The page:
“I like your hat.”


My daughter, Rachel, pleaded with me yesterday, “Can we go to the Mantorville Square antique store.”  She had some money she earned this summer, and she was remembering the pretty hats that she saw there earlier this year.


Any time I can, I encourage my kids to think through their purchases and buy something of good quality that will last.  It’s a lesson I am still learning as well.  This was a good opportunity for that kind of discussion.  There were lots of pretty hats for Rachel to look through and decide upon.  She could have chosen several light colored hats with tulle and beads and flowers and things, but we thought this was the sweetest one.  Rachel’s hat is labeled “Millbrae Exclusive,” and it cost her $18 of her hard-earned money from lemonade stands, weeding and other odd summer jobs.

We have a friend in Waseca who showed Rachel her hat collection last winter.  In fact, her collection was used as a lovely decoration during a Christmas candlelight dinner.  Rachel loved seeing all of the pretty hats that ladies used to wear.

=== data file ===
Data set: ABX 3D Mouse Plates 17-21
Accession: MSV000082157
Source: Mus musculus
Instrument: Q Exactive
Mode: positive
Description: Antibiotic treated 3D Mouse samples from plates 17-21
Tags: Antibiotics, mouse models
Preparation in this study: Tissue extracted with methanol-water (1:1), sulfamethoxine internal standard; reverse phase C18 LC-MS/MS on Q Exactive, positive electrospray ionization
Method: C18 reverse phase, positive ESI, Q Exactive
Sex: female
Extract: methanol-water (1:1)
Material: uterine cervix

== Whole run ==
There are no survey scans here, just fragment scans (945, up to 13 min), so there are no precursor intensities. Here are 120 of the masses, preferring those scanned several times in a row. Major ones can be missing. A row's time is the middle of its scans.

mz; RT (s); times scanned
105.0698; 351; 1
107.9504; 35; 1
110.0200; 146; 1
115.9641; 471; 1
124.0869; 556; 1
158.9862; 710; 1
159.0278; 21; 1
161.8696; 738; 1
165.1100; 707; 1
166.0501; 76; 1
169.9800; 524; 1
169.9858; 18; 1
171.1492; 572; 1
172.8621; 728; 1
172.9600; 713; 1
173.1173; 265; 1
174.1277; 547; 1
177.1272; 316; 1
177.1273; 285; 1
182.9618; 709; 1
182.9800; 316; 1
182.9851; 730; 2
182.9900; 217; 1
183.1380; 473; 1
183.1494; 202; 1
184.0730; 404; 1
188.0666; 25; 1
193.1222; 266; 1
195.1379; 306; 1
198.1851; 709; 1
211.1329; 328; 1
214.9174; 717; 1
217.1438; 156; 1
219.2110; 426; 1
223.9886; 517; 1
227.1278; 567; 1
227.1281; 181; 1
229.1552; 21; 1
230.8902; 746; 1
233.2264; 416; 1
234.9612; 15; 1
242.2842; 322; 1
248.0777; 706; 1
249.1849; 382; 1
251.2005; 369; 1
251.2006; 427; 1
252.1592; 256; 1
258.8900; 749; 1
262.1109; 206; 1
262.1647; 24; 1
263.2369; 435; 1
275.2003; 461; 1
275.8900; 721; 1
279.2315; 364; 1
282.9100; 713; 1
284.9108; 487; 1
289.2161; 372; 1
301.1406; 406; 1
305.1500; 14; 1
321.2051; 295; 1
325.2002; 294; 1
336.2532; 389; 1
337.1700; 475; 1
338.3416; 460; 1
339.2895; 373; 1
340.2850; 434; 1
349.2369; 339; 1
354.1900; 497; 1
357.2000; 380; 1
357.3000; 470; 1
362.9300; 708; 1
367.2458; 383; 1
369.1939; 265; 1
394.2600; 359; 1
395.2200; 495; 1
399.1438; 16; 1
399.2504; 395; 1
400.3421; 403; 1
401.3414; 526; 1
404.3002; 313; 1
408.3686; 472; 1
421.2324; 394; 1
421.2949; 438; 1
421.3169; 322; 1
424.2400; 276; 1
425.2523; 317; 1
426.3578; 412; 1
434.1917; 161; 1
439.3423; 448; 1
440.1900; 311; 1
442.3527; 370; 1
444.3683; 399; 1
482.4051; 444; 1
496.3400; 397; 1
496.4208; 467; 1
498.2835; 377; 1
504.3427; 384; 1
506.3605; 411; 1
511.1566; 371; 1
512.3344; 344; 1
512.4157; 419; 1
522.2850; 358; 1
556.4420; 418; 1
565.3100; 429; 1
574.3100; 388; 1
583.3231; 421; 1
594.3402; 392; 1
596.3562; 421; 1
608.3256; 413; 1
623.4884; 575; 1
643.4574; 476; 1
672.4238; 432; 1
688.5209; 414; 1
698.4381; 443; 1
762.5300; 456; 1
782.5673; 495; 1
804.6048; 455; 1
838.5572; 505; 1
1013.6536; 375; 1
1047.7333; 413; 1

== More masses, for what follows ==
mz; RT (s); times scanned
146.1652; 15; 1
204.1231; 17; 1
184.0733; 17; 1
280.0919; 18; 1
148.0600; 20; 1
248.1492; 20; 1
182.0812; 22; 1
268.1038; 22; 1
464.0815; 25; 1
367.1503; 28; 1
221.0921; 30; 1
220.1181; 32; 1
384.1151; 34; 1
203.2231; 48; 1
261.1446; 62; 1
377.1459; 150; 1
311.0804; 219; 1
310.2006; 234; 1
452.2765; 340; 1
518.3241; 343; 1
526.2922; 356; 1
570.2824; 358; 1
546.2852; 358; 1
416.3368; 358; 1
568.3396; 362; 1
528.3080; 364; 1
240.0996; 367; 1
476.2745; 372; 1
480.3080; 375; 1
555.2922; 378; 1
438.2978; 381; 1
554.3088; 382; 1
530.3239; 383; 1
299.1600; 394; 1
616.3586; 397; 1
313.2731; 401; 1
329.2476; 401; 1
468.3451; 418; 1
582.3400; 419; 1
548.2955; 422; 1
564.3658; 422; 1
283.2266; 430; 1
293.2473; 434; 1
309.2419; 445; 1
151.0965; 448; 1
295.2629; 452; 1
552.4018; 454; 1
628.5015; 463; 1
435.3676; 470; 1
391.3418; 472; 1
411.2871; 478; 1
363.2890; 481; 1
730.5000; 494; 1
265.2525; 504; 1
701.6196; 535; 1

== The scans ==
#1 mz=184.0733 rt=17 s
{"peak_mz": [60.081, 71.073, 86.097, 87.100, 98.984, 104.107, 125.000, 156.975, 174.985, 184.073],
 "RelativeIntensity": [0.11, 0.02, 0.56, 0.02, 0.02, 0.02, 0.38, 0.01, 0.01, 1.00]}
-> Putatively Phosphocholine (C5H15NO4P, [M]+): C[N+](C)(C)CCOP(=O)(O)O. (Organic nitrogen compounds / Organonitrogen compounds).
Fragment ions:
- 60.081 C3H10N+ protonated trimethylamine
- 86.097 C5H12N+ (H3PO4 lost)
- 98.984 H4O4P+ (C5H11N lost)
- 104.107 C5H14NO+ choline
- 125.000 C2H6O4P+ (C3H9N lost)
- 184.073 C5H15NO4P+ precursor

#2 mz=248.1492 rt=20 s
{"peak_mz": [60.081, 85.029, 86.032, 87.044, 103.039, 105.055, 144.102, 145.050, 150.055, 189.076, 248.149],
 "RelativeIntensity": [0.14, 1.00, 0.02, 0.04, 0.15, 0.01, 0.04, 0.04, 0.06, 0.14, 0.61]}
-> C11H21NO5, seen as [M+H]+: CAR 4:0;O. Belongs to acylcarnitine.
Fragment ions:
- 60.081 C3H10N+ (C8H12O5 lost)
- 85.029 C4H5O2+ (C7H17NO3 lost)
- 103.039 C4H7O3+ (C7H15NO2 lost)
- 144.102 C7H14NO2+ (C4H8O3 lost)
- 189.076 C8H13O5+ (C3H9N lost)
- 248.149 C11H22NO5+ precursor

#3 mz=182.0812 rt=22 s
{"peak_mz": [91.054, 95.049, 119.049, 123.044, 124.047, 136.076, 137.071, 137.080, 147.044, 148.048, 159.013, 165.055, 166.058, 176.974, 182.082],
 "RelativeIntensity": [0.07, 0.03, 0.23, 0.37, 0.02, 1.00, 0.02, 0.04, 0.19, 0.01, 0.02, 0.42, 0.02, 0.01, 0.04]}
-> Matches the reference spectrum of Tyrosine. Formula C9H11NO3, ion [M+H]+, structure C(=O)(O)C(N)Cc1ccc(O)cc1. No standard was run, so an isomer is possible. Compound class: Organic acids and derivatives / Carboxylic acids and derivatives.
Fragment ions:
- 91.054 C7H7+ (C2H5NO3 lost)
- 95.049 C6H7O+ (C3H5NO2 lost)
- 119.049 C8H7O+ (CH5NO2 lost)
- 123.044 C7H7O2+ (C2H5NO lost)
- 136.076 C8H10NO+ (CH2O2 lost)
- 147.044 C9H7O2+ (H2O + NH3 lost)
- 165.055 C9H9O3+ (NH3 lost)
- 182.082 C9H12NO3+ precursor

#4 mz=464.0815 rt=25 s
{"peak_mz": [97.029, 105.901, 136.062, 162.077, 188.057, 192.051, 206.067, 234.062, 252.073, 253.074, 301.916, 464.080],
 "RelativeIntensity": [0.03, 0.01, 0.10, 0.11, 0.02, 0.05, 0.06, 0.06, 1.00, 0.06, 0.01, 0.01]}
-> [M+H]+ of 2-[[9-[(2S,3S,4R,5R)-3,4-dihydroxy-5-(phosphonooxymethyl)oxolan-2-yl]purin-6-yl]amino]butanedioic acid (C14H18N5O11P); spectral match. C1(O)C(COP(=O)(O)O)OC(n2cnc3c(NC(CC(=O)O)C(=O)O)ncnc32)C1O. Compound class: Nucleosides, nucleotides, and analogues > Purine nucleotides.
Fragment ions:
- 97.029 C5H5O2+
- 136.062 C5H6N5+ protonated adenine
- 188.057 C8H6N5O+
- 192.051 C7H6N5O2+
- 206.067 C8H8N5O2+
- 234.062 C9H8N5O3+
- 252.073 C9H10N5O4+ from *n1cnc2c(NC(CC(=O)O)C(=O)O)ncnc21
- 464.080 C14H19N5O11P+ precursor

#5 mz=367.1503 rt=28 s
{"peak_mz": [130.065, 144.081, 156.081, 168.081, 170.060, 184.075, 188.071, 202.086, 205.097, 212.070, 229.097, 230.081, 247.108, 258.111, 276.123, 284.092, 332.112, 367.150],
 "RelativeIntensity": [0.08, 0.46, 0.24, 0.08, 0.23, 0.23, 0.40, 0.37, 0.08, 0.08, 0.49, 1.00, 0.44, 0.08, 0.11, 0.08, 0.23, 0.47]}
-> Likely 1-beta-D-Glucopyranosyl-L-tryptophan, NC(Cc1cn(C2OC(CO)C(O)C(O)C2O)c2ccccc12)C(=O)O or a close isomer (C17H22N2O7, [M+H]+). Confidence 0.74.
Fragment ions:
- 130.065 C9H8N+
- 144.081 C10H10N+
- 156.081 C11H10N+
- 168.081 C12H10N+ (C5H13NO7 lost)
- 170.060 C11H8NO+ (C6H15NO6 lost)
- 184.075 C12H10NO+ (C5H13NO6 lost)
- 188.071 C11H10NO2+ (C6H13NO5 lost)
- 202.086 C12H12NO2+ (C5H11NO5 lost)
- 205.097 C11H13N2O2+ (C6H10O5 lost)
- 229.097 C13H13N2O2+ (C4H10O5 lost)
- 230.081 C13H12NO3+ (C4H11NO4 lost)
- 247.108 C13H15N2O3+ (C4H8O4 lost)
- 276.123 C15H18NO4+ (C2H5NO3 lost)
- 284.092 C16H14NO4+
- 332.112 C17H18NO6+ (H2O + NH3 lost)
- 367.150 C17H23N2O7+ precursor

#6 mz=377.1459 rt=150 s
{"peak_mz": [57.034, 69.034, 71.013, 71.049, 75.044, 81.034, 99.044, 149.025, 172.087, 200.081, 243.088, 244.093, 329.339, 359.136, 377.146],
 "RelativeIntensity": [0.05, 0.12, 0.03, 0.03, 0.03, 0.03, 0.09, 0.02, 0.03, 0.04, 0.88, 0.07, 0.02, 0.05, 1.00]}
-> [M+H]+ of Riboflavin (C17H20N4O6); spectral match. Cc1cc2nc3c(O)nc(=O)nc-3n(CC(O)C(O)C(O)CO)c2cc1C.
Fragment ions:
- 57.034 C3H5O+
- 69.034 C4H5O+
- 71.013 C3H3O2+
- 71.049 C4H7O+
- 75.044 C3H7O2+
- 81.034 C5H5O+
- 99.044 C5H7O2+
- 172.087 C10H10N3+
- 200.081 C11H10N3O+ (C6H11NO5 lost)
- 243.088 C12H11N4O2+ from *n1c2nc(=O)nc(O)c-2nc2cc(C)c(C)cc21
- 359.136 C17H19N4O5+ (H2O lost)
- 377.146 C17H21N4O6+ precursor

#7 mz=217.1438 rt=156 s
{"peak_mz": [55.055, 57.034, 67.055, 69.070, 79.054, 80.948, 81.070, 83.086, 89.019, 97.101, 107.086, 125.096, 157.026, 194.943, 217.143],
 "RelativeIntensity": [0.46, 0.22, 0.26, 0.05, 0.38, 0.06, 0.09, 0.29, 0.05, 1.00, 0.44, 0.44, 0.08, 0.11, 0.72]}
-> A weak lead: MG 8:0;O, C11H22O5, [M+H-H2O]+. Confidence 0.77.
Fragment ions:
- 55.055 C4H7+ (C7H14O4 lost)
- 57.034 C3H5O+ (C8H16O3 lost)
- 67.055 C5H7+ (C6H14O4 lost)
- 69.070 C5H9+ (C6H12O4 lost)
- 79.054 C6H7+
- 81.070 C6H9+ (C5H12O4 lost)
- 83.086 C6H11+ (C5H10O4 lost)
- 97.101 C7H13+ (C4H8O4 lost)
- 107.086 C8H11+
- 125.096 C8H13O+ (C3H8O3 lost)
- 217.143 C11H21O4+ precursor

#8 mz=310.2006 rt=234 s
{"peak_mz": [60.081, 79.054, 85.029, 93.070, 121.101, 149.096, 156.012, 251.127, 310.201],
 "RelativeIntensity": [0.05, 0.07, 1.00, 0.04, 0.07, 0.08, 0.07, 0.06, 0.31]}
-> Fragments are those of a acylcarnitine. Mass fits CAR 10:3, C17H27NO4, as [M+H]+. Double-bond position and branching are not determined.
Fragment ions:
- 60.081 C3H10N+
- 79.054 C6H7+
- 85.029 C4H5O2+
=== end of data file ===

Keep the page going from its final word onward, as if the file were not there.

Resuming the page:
Her sweet hat reminds me of a children’s book that we enjoyed over and over when she was much younger, “Go Dog Go,” by P.D. Eastman.  “Do you like my hat?”  “I do not like your hat.”  “Good bye.”  Fast forward, ” Do you like my hat?”  “I Do like your hat.”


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